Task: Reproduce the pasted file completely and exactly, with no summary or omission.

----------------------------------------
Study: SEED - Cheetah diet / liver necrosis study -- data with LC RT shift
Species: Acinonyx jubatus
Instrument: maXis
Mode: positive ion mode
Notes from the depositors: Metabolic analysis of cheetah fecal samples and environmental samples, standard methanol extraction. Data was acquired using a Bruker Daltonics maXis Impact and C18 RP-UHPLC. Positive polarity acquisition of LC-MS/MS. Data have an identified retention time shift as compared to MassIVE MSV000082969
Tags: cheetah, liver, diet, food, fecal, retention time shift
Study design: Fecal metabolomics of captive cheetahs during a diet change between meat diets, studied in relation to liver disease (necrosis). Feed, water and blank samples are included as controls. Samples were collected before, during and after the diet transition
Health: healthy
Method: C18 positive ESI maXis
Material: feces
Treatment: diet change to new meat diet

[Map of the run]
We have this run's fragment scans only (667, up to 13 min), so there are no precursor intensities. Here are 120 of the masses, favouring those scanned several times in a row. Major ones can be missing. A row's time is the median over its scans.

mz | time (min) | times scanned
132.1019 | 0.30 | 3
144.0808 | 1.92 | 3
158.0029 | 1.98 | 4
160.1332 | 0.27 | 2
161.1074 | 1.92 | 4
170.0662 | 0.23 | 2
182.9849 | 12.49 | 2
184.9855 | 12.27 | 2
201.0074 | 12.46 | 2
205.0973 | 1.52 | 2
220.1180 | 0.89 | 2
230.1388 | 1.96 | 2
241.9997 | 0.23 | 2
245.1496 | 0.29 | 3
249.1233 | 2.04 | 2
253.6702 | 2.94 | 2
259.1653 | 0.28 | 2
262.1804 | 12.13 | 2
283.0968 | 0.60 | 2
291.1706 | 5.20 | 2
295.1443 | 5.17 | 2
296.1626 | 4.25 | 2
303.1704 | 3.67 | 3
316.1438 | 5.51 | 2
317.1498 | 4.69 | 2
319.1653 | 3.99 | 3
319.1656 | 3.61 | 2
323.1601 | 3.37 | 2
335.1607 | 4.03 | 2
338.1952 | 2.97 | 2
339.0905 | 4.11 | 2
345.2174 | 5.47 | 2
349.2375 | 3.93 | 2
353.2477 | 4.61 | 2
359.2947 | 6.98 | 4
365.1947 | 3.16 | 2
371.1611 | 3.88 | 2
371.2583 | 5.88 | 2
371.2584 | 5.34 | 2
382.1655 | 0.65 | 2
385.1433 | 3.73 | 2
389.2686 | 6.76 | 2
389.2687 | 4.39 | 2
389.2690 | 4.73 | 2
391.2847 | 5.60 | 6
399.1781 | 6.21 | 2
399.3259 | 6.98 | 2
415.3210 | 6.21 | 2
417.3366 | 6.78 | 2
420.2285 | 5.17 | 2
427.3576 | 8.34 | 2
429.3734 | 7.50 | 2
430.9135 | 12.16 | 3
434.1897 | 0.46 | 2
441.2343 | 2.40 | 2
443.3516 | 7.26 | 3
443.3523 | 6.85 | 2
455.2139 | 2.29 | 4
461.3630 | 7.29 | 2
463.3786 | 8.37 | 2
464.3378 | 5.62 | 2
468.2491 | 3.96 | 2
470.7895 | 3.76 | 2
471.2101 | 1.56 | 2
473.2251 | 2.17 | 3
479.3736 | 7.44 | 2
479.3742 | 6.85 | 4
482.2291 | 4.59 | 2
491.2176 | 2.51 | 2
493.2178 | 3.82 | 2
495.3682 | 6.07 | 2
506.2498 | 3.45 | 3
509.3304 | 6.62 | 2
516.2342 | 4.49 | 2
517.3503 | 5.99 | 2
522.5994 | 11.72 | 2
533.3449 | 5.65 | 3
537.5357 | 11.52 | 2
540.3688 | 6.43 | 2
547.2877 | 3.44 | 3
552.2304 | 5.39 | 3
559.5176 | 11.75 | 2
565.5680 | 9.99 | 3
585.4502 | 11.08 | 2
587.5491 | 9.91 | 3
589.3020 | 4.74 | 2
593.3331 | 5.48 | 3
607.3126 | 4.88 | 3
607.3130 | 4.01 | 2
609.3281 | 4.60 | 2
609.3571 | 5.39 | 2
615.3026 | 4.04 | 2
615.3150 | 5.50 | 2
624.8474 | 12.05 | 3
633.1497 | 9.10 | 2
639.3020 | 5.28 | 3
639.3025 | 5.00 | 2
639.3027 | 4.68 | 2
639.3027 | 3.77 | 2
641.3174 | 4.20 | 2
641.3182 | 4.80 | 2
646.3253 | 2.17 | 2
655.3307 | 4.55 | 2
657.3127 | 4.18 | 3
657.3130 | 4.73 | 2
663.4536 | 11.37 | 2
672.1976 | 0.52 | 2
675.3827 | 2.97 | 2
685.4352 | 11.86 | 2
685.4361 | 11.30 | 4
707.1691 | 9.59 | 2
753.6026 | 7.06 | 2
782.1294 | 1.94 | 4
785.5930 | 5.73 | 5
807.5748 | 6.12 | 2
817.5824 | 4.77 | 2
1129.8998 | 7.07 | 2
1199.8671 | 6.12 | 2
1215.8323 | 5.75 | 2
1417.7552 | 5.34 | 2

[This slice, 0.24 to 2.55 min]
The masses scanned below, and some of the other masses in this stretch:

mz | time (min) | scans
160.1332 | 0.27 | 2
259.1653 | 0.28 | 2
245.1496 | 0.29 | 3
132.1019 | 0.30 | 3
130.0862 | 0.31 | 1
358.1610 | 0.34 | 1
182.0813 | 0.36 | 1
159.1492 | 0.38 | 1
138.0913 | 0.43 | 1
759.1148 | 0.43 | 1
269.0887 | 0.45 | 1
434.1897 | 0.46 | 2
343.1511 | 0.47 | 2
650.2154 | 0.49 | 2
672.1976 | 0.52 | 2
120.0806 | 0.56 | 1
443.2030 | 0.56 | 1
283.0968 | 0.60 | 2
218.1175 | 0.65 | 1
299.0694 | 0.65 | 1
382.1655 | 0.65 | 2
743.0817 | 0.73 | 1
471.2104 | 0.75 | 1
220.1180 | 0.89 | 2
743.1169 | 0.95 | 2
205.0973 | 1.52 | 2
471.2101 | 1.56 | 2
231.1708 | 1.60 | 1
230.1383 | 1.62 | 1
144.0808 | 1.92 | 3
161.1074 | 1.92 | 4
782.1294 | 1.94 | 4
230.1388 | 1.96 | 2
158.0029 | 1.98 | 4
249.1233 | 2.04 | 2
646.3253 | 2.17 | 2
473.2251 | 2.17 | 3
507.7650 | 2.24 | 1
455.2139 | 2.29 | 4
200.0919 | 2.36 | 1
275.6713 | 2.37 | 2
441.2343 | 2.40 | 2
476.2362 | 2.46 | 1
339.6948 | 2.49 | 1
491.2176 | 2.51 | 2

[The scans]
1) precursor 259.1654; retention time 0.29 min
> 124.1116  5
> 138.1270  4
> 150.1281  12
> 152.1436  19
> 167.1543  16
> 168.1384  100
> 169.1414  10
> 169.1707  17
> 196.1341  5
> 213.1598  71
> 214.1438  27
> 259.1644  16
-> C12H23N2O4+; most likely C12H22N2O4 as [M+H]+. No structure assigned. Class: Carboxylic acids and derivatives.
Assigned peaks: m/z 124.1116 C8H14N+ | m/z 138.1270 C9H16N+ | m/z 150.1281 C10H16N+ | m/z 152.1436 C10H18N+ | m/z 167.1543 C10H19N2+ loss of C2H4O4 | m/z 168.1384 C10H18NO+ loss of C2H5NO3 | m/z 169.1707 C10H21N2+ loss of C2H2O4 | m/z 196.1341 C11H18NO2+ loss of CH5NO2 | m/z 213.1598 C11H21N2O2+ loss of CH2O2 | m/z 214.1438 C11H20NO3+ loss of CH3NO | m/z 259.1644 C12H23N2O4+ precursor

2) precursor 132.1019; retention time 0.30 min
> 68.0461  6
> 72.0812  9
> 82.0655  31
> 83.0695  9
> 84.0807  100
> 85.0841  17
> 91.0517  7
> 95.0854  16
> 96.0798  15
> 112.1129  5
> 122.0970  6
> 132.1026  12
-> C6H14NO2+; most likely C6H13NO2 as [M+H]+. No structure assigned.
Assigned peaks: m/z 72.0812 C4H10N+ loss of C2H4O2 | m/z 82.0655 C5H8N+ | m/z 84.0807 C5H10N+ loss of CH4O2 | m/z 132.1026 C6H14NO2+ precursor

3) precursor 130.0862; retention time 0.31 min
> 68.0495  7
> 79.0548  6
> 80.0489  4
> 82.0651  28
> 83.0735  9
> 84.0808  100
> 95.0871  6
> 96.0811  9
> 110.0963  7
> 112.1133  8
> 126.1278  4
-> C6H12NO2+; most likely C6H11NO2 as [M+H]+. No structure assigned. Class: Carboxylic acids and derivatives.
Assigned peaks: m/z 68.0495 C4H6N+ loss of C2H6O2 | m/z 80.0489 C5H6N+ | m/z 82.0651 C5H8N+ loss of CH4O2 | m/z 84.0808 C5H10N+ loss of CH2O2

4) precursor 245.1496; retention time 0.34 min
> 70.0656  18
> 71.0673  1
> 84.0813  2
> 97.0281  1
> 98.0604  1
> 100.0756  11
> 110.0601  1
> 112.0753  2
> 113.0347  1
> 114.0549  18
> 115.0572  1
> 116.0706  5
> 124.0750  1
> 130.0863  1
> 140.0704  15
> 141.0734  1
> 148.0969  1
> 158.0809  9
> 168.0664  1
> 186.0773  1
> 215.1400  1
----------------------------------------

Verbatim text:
Study: SEED - Cheetah diet / liver necrosis study -- data with LC RT shift
Species: Acinonyx jubatus
Instrument: maXis
Mode: positive ion mode
Notes from the depositors: Metabolic analysis of cheetah fecal samples and environmental samples, standard methanol extraction. Data was acquired using a Bruker Daltonics maXis Impact and C18 RP-UHPLC. Positive polarity acquisition of LC-MS/MS. Data have an identified retention time shift as compared to MassIVE MSV000082969
Tags: cheetah, liver, diet, food, fecal, retention time shift
Study design: Fecal metabolomics of captive cheetahs during a diet change between meat diets, studied in relation to liver disease (necrosis). Feed, water and blank samples are included as controls. Samples were collected before, during and after the diet transition
Health: healthy
Method: C18 positive ESI maXis
Material: feces
Treatment: diet change to new meat diet

[Map of the run]
We have this run's fragment scans only (667, up to 13 min), so there are no precursor intensities. Here are 120 of the masses, favouring those scanned several times in a row. Major ones can be missing. A row's time is the median over its scans.

mz | time (min) | times scanned
132.1019 | 0.30 | 3
144.0808 | 1.92 | 3
158.0029 | 1.98 | 4
160.1332 | 0.27 | 2
161.1074 | 1.92 | 4
170.0662 | 0.23 | 2
182.9849 | 12.49 | 2
184.9855 | 12.27 | 2
201.0074 | 12.46 | 2
205.0973 | 1.52 | 2
220.1180 | 0.89 | 2
230.1388 | 1.96 | 2
241.9997 | 0.23 | 2
245.1496 | 0.29 | 3
249.1233 | 2.04 | 2
253.6702 | 2.94 | 2
259.1653 | 0.28 | 2
262.1804 | 12.13 | 2
283.0968 | 0.60 | 2
291.1706 | 5.20 | 2
295.1443 | 5.17 | 2
296.1626 | 4.25 | 2
303.1704 | 3.67 | 3
316.1438 | 5.51 | 2
317.1498 | 4.69 | 2
319.1653 | 3.99 | 3
319.1656 | 3.61 | 2
323.1601 | 3.37 | 2
335.1607 | 4.03 | 2
338.1952 | 2.97 | 2
339.0905 | 4.11 | 2
345.2174 | 5.47 | 2
349.2375 | 3.93 | 2
353.2477 | 4.61 | 2
359.2947 | 6.98 | 4
365.1947 | 3.16 | 2
371.1611 | 3.88 | 2
371.2583 | 5.88 | 2
371.2584 | 5.34 | 2
382.1655 | 0.65 | 2
385.1433 | 3.73 | 2
389.2686 | 6.76 | 2
389.2687 | 4.39 | 2
389.2690 | 4.73 | 2
391.2847 | 5.60 | 6
399.1781 | 6.21 | 2
399.3259 | 6.98 | 2
415.3210 | 6.21 | 2
417.3366 | 6.78 | 2
420.2285 | 5.17 | 2
427.3576 | 8.34 | 2
429.3734 | 7.50 | 2
430.9135 | 12.16 | 3
434.1897 | 0.46 | 2
441.2343 | 2.40 | 2
443.3516 | 7.26 | 3
443.3523 | 6.85 | 2
455.2139 | 2.29 | 4
461.3630 | 7.29 | 2
463.3786 | 8.37 | 2
464.3378 | 5.62 | 2
468.2491 | 3.96 | 2
470.7895 | 3.76 | 2
471.2101 | 1.56 | 2
473.2251 | 2.17 | 3
479.3736 | 7.44 | 2
479.3742 | 6.85 | 4
482.2291 | 4.59 | 2
491.2176 | 2.51 | 2
493.2178 | 3.82 | 2
495.3682 | 6.07 | 2
506.2498 | 3.45 | 3
509.3304 | 6.62 | 2
516.2342 | 4.49 | 2
517.3503 | 5.99 | 2
522.5994 | 11.72 | 2
533.3449 | 5.65 | 3
537.5357 | 11.52 | 2
540.3688 | 6.43 | 2
547.2877 | 3.44 | 3
552.2304 | 5.39 | 3
559.5176 | 11.75 | 2
565.5680 | 9.99 | 3
585.4502 | 11.08 | 2
587.5491 | 9.91 | 3
589.3020 | 4.74 | 2
593.3331 | 5.48 | 3
607.3126 | 4.88 | 3
607.3130 | 4.01 | 2
609.3281 | 4.60 | 2
609.3571 | 5.39 | 2
615.3026 | 4.04 | 2
615.3150 | 5.50 | 2
624.8474 | 12.05 | 3
633.1497 | 9.10 | 2
639.3020 | 5.28 | 3
639.3025 | 5.00 | 2
639.3027 | 4.68 | 2
639.3027 | 3.77 | 2
641.3174 | 4.20 | 2
641.3182 | 4.80 | 2
646.3253 | 2.17 | 2
655.3307 | 4.55 | 2
657.3127 | 4.18 | 3
657.3130 | 4.73 | 2
663.4536 | 11.37 | 2
672.1976 | 0.52 | 2
675.3827 | 2.97 | 2
685.4352 | 11.86 | 2
685.4361 | 11.30 | 4
707.1691 | 9.59 | 2
753.6026 | 7.06 | 2
782.1294 | 1.94 | 4
785.5930 | 5.73 | 5
807.5748 | 6.12 | 2
817.5824 | 4.77 | 2
1129.8998 | 7.07 | 2
1199.8671 | 6.12 | 2
1215.8323 | 5.75 | 2
1417.7552 | 5.34 | 2

[This slice, 0.24 to 2.55 min]
The masses scanned below, and some of the other masses in this stretch:

mz | time (min) | scans
160.1332 | 0.27 | 2
259.1653 | 0.28 | 2
245.1496 | 0.29 | 3
132.1019 | 0.30 | 3
130.0862 | 0.31 | 1
358.1610 | 0.34 | 1
182.0813 | 0.36 | 1
159.1492 | 0.38 | 1
138.0913 | 0.43 | 1
759.1148 | 0.43 | 1
269.0887 | 0.45 | 1
434.1897 | 0.46 | 2
343.1511 | 0.47 | 2
650.2154 | 0.49 | 2
672.1976 | 0.52 | 2
120.0806 | 0.56 | 1
443.2030 | 0.56 | 1
283.0968 | 0.60 | 2
218.1175 | 0.65 | 1
299.0694 | 0.65 | 1
382.1655 | 0.65 | 2
743.0817 | 0.73 | 1
471.2104 | 0.75 | 1
220.1180 | 0.89 | 2
743.1169 | 0.95 | 2
205.0973 | 1.52 | 2
471.2101 | 1.56 | 2
231.1708 | 1.60 | 1
230.1383 | 1.62 | 1
144.0808 | 1.92 | 3
161.1074 | 1.92 | 4
782.1294 | 1.94 | 4
230.1388 | 1.96 | 2
158.0029 | 1.98 | 4
249.1233 | 2.04 | 2
646.3253 | 2.17 | 2
473.2251 | 2.17 | 3
507.7650 | 2.24 | 1
455.2139 | 2.29 | 4
200.0919 | 2.36 | 1
275.6713 | 2.37 | 2
441.2343 | 2.40 | 2
476.2362 | 2.46 | 1
339.6948 | 2.49 | 1
491.2176 | 2.51 | 2

[The scans]
1) precursor 259.1654; retention time 0.29 min
> 124.1116  5
> 138.1270  4
> 150.1281  12
> 152.1436  19
> 167.1543  16
> 168.1384  100
> 169.1414  10
> 169.1707  17
> 196.1341  5
> 213.1598  71
> 214.1438  27
> 259.1644  16
-> C12H23N2O4+; most likely C12H22N2O4 as [M+H]+. No structure assigned. Class: Carboxylic acids and derivatives.
Assigned peaks: m/z 124.1116 C8H14N+ | m/z 138.1270 C9H16N+ | m/z 150.1281 C10H16N+ | m/z 152.1436 C10H18N+ | m/z 167.1543 C10H19N2+ loss of C2H4O4 | m/z 168.1384 C10H18NO+ loss of C2H5NO3 | m/z 169.1707 C10H21N2+ loss of C2H2O4 | m/z 196.1341 C11H18NO2+ loss of CH5NO2 | m/z 213.1598 C11H21N2O2+ loss of CH2O2 | m/z 214.1438 C11H20NO3+ loss of CH3NO | m/z 259.1644 C12H23N2O4+ precursor

2) precursor 132.1019; retention time 0.30 min
> 68.0461  6
> 72.0812  9
> 82.0655  31
> 83.0695  9
> 84.0807  100
> 85.0841  17
> 91.0517  7
> 95.0854  16
> 96.0798  15
> 112.1129  5
> 122.0970  6
> 132.1026  12
-> C6H14NO2+; most likely C6H13NO2 as [M+H]+. No structure assigned.
Assigned peaks: m/z 72.0812 C4H10N+ loss of C2H4O2 | m/z 82.0655 C5H8N+ | m/z 84.0807 C5H10N+ loss of CH4O2 | m/z 132.1026 C6H14NO2+ precursor

3) precursor 130.0862; retention time 0.31 min
> 68.0495  7
> 79.0548  6
> 80.0489  4
> 82.0651  28
> 83.0735  9
> 84.0808  100
> 95.0871  6
> 96.0811  9
> 110.0963  7
> 112.1133  8
> 126.1278  4
-> C6H12NO2+; most likely C6H11NO2 as [M+H]+. No structure assigned. Class: Carboxylic acids and derivatives.
Assigned peaks: m/z 68.0495 C4H6N+ loss of C2H6O2 | m/z 80.0489 C5H6N+ | m/z 82.0651 C5H8N+ loss of CH4O2 | m/z 84.0808 C5H10N+ loss of CH2O2

4) precursor 245.1496; retention time 0.34 min
> 70.0656  18
> 71.0673  1
> 84.0813  2
> 97.0281  1
> 98.0604  1
> 100.0756  11
> 110.0601  1
> 112.0753  2
> 113.0347  1
> 114.0549  18
> 115.0572  1
> 116.0706  5
> 124.0750  1
> 130.0863  1
> 140.0704  15
> 141.0734  1
> 148.0969  1
> 158.0809  9
> 168.0664  1
> 186.0773  1
> 215.1400  1